Why can't my friend move to a new job?
February 8, 2007 10:17 AM   Subscribe

A friend of mine (really) recently found an opportunity to move to a different team within our company—certainly a promotion for him. Word got down to his existing management, and they said they would "block" him from moving, because they need him for an event later this year. Is that legal, and what can he do?

IANAL, and I'm certainly not an HR manager, so I don't know the legality or appropriateness of this statement. First off, my friend has not even begun the actual interview/job req process for this new position. It came up in a casual discussion, and apparently word came from the new position's HR contact to the current position's HR contact... who then passed it on to my friend's manager. Shortly thereafter his current manager convened a meeting and said that they would block any effort he makes to leave his current position, and that after this event they need him for has passed, he could try again.

Needless to say, that job won't be around in 5 months after this event's over.

Has anyone ever experienced this, and where in the HR policies and contracts would this kind of restriction be worded? It seems ridiculous that a talented person couldn't move to a better position in the same company where he could be much more useful.
posted by symphonik to Work & Money (15 answers total) 1 user marked this as a favorite
 
If the Company decides, for whatever reason that So-and-So needs to stay where he is for five months (or forever, or whatever), then that's where So-and-So stays. That's the nature of Companies.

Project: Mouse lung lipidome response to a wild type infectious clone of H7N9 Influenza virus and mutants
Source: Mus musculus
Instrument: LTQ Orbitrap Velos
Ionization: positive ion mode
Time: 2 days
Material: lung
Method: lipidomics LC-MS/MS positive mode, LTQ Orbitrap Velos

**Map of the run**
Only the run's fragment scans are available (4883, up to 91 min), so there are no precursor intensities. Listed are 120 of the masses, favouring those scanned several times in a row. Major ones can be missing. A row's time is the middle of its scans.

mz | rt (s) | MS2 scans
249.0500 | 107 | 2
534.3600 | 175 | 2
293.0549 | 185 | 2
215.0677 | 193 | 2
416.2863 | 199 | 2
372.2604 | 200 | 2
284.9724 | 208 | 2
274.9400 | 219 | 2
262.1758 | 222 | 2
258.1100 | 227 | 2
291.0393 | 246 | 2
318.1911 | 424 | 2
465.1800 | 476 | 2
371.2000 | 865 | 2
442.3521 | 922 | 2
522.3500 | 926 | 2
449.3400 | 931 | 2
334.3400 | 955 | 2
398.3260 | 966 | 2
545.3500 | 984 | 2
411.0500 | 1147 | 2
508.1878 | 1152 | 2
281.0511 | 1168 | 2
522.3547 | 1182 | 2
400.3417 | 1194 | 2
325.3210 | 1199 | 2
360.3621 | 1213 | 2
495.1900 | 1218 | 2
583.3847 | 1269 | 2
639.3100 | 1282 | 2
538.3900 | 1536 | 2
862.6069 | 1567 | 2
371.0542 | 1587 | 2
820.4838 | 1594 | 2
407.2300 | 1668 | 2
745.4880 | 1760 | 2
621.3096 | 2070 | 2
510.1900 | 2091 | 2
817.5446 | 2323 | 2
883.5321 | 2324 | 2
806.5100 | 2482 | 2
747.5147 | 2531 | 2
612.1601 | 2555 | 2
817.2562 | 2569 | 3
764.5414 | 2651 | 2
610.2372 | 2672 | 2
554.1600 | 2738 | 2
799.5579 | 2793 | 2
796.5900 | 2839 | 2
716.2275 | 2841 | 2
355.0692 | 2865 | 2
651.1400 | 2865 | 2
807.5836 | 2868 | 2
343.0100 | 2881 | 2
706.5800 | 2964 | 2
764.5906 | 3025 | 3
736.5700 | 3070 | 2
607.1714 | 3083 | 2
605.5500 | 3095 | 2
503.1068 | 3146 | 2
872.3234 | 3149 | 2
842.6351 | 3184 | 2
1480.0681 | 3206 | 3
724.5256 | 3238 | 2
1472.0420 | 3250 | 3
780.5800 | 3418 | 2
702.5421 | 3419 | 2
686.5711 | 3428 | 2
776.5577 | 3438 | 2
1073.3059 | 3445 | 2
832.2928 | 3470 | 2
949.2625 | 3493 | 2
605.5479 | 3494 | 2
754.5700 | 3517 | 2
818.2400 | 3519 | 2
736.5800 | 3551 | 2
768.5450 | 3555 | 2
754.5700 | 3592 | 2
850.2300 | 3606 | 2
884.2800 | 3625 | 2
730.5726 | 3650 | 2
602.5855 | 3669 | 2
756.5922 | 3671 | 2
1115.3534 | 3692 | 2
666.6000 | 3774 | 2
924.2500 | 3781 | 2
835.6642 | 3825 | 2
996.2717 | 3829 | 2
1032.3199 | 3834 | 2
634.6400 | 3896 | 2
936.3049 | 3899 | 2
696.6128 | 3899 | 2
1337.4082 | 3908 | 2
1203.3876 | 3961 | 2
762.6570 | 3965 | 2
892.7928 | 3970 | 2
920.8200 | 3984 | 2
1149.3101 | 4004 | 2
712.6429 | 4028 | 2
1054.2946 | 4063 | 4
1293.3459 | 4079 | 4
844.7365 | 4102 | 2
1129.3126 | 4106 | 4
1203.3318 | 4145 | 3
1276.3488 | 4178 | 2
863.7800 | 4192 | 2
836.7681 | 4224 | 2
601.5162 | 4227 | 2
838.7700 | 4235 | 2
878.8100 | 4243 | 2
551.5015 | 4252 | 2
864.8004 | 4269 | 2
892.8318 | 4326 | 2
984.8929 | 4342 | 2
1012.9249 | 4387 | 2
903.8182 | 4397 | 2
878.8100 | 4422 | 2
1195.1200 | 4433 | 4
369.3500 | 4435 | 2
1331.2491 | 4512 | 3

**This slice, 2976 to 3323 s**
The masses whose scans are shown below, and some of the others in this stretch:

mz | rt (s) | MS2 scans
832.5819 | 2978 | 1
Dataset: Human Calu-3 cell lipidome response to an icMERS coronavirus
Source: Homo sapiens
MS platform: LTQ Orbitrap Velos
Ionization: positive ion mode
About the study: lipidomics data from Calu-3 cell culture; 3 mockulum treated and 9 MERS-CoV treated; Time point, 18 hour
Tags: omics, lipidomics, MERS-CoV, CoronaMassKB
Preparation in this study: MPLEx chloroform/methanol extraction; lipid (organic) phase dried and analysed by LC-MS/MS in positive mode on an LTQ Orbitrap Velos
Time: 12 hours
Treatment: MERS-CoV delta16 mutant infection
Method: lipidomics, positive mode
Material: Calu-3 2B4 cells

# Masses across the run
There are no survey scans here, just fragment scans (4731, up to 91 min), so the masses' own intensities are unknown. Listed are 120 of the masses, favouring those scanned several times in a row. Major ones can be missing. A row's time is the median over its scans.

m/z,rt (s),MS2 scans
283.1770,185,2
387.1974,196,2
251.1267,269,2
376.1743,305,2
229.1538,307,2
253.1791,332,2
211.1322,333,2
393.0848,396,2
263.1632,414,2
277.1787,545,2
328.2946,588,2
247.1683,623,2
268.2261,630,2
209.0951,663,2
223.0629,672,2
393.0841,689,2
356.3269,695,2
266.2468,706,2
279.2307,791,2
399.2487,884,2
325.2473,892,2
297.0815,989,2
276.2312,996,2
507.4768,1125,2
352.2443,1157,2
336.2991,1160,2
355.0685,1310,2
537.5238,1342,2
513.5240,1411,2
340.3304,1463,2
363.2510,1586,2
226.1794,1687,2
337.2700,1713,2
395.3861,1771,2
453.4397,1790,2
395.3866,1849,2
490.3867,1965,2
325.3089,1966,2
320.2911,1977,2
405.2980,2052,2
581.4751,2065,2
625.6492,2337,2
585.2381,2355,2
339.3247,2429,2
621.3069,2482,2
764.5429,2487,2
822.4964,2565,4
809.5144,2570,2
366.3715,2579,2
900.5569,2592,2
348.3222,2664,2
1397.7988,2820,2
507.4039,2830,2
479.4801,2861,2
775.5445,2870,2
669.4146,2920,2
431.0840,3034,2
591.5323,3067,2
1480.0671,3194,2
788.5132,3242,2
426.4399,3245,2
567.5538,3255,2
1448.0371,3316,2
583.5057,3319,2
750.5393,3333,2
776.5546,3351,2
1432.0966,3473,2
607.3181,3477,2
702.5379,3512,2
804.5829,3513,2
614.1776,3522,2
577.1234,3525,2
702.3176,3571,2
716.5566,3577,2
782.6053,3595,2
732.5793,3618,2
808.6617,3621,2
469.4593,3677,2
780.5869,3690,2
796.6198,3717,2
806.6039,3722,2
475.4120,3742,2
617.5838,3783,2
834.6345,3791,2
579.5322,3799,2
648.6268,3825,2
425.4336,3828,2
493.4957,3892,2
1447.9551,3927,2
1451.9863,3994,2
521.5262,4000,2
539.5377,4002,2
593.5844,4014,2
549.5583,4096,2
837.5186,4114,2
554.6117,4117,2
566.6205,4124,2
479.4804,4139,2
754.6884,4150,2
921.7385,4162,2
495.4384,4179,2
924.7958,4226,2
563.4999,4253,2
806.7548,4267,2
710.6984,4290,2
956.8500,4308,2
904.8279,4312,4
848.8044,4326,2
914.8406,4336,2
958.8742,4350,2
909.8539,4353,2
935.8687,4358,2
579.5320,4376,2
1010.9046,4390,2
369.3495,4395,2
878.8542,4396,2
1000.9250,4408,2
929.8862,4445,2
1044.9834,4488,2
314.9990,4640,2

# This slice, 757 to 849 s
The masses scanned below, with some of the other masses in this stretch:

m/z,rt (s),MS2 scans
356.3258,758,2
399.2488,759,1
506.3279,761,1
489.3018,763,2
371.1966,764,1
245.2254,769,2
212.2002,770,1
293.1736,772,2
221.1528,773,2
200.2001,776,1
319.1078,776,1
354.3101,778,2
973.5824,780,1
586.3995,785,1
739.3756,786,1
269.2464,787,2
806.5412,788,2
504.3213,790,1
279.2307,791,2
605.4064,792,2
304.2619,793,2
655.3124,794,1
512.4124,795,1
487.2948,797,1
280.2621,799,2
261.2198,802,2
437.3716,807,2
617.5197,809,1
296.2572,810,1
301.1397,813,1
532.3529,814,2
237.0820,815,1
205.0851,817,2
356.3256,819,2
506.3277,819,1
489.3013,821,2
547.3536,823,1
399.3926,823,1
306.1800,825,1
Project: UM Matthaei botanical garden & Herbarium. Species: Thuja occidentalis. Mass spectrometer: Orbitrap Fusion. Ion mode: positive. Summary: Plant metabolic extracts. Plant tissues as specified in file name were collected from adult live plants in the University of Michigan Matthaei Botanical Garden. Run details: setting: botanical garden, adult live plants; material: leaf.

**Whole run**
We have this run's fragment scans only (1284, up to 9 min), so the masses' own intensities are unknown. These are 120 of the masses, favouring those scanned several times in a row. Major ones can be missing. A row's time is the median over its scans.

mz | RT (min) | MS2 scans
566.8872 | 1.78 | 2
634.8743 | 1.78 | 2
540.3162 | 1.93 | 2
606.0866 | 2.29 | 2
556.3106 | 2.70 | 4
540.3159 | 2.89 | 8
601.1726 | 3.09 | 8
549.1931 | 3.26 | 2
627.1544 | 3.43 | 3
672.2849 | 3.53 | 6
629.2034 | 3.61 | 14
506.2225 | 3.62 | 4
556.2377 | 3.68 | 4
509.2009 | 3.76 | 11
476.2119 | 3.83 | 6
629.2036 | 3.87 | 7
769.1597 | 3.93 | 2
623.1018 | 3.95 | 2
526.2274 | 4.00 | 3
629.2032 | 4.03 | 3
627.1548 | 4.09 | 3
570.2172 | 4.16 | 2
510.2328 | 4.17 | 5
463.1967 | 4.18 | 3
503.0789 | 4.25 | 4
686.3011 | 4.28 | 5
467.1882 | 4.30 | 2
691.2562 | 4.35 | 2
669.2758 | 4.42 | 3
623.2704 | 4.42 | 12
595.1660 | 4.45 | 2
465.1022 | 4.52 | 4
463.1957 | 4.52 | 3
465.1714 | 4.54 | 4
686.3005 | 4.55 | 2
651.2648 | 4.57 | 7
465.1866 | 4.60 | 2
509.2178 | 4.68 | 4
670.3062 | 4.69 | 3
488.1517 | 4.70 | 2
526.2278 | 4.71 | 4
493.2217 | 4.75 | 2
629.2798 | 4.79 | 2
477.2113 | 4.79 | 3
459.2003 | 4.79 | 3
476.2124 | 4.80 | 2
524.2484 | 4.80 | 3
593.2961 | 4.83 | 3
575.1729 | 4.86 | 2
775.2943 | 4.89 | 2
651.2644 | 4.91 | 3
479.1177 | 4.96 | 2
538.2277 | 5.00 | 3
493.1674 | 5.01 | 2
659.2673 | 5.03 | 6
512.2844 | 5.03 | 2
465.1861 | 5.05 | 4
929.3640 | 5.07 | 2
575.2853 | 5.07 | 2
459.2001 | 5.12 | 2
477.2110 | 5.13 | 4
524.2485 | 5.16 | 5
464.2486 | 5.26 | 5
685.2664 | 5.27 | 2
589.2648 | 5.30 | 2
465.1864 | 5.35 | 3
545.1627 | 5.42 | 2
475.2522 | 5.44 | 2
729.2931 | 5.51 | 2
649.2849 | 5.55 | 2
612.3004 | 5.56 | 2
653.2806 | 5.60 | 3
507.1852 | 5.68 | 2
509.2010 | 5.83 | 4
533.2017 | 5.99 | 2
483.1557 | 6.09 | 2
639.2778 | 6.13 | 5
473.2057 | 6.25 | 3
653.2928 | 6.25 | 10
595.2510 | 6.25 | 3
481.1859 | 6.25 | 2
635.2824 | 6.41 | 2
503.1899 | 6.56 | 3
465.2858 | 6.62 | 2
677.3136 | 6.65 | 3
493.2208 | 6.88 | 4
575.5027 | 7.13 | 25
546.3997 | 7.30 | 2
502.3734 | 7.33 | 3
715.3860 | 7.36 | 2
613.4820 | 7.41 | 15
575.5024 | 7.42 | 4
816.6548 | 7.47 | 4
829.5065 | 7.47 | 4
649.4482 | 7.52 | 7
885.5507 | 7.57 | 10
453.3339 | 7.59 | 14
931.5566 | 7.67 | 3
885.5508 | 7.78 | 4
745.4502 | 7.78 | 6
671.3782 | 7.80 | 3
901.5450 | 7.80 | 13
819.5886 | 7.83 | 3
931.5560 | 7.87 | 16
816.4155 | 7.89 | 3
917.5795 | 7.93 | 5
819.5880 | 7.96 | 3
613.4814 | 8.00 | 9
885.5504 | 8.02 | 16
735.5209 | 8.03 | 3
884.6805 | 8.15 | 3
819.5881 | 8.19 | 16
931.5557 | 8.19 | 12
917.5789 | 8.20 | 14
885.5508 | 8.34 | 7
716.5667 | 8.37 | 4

Of course, So-and-So may have some input in what the Company decides, as may his potential new new boss, as may his potential old boss.

Companies like team players. I'd advise So-and-So to try to be one as this gets worked out.
posted by notyou at 10:27 AM on February 8, 2007


I had this situation in my last job at a communications/marketing company. I wanted to move from a management position in the production department to a developer position in the IT/call center department. My boss told me I couldn't do it as I was too valuable in the position I was currently in. Within 6 months, I quit the job and returned to school. It wasn't the best decision they made, and they actually never filled my position. They continue to hire freelancers as necessary. I don't believe that it is illegal.

Maybe he could look elsewhere for a job? I wouldn't suggest he threaten to leave his job anyway unless he already has other plans.
posted by Roger Dodger at 10:29 AM on February 8, 2007


Uh yeah, this happens all the time. It's happened to me. Sometimes you can get around it by threatening to leave the company (because that way the orignal team won't have you in any case), but you have to be willing to actually leave if they say no.

Of course, there are people at the company in positions of authority such that they can overrule any 'block' your friend's manager has on his movement. But trying for that is kind of like a second-grader going to the district superintendant because his teacher wouldn't let him in the advanced reading group. Technically it could happen, but it's more likely to just get people annoyed at you.
posted by bingo at 10:33 AM on February 8, 2007


Happens a lot where I work. It's office politics. How its worked out depends on who has more clout in the company and personal relationships. If its a conflict between two managers with same clout, then should be resolved by person above them. Its evolutionary - the manager with more clout (or who can argue that his project/team is more important to the company as a whole) gets the better staff.

The mistake was letting the manager find out from the wrong people. The better approaches are: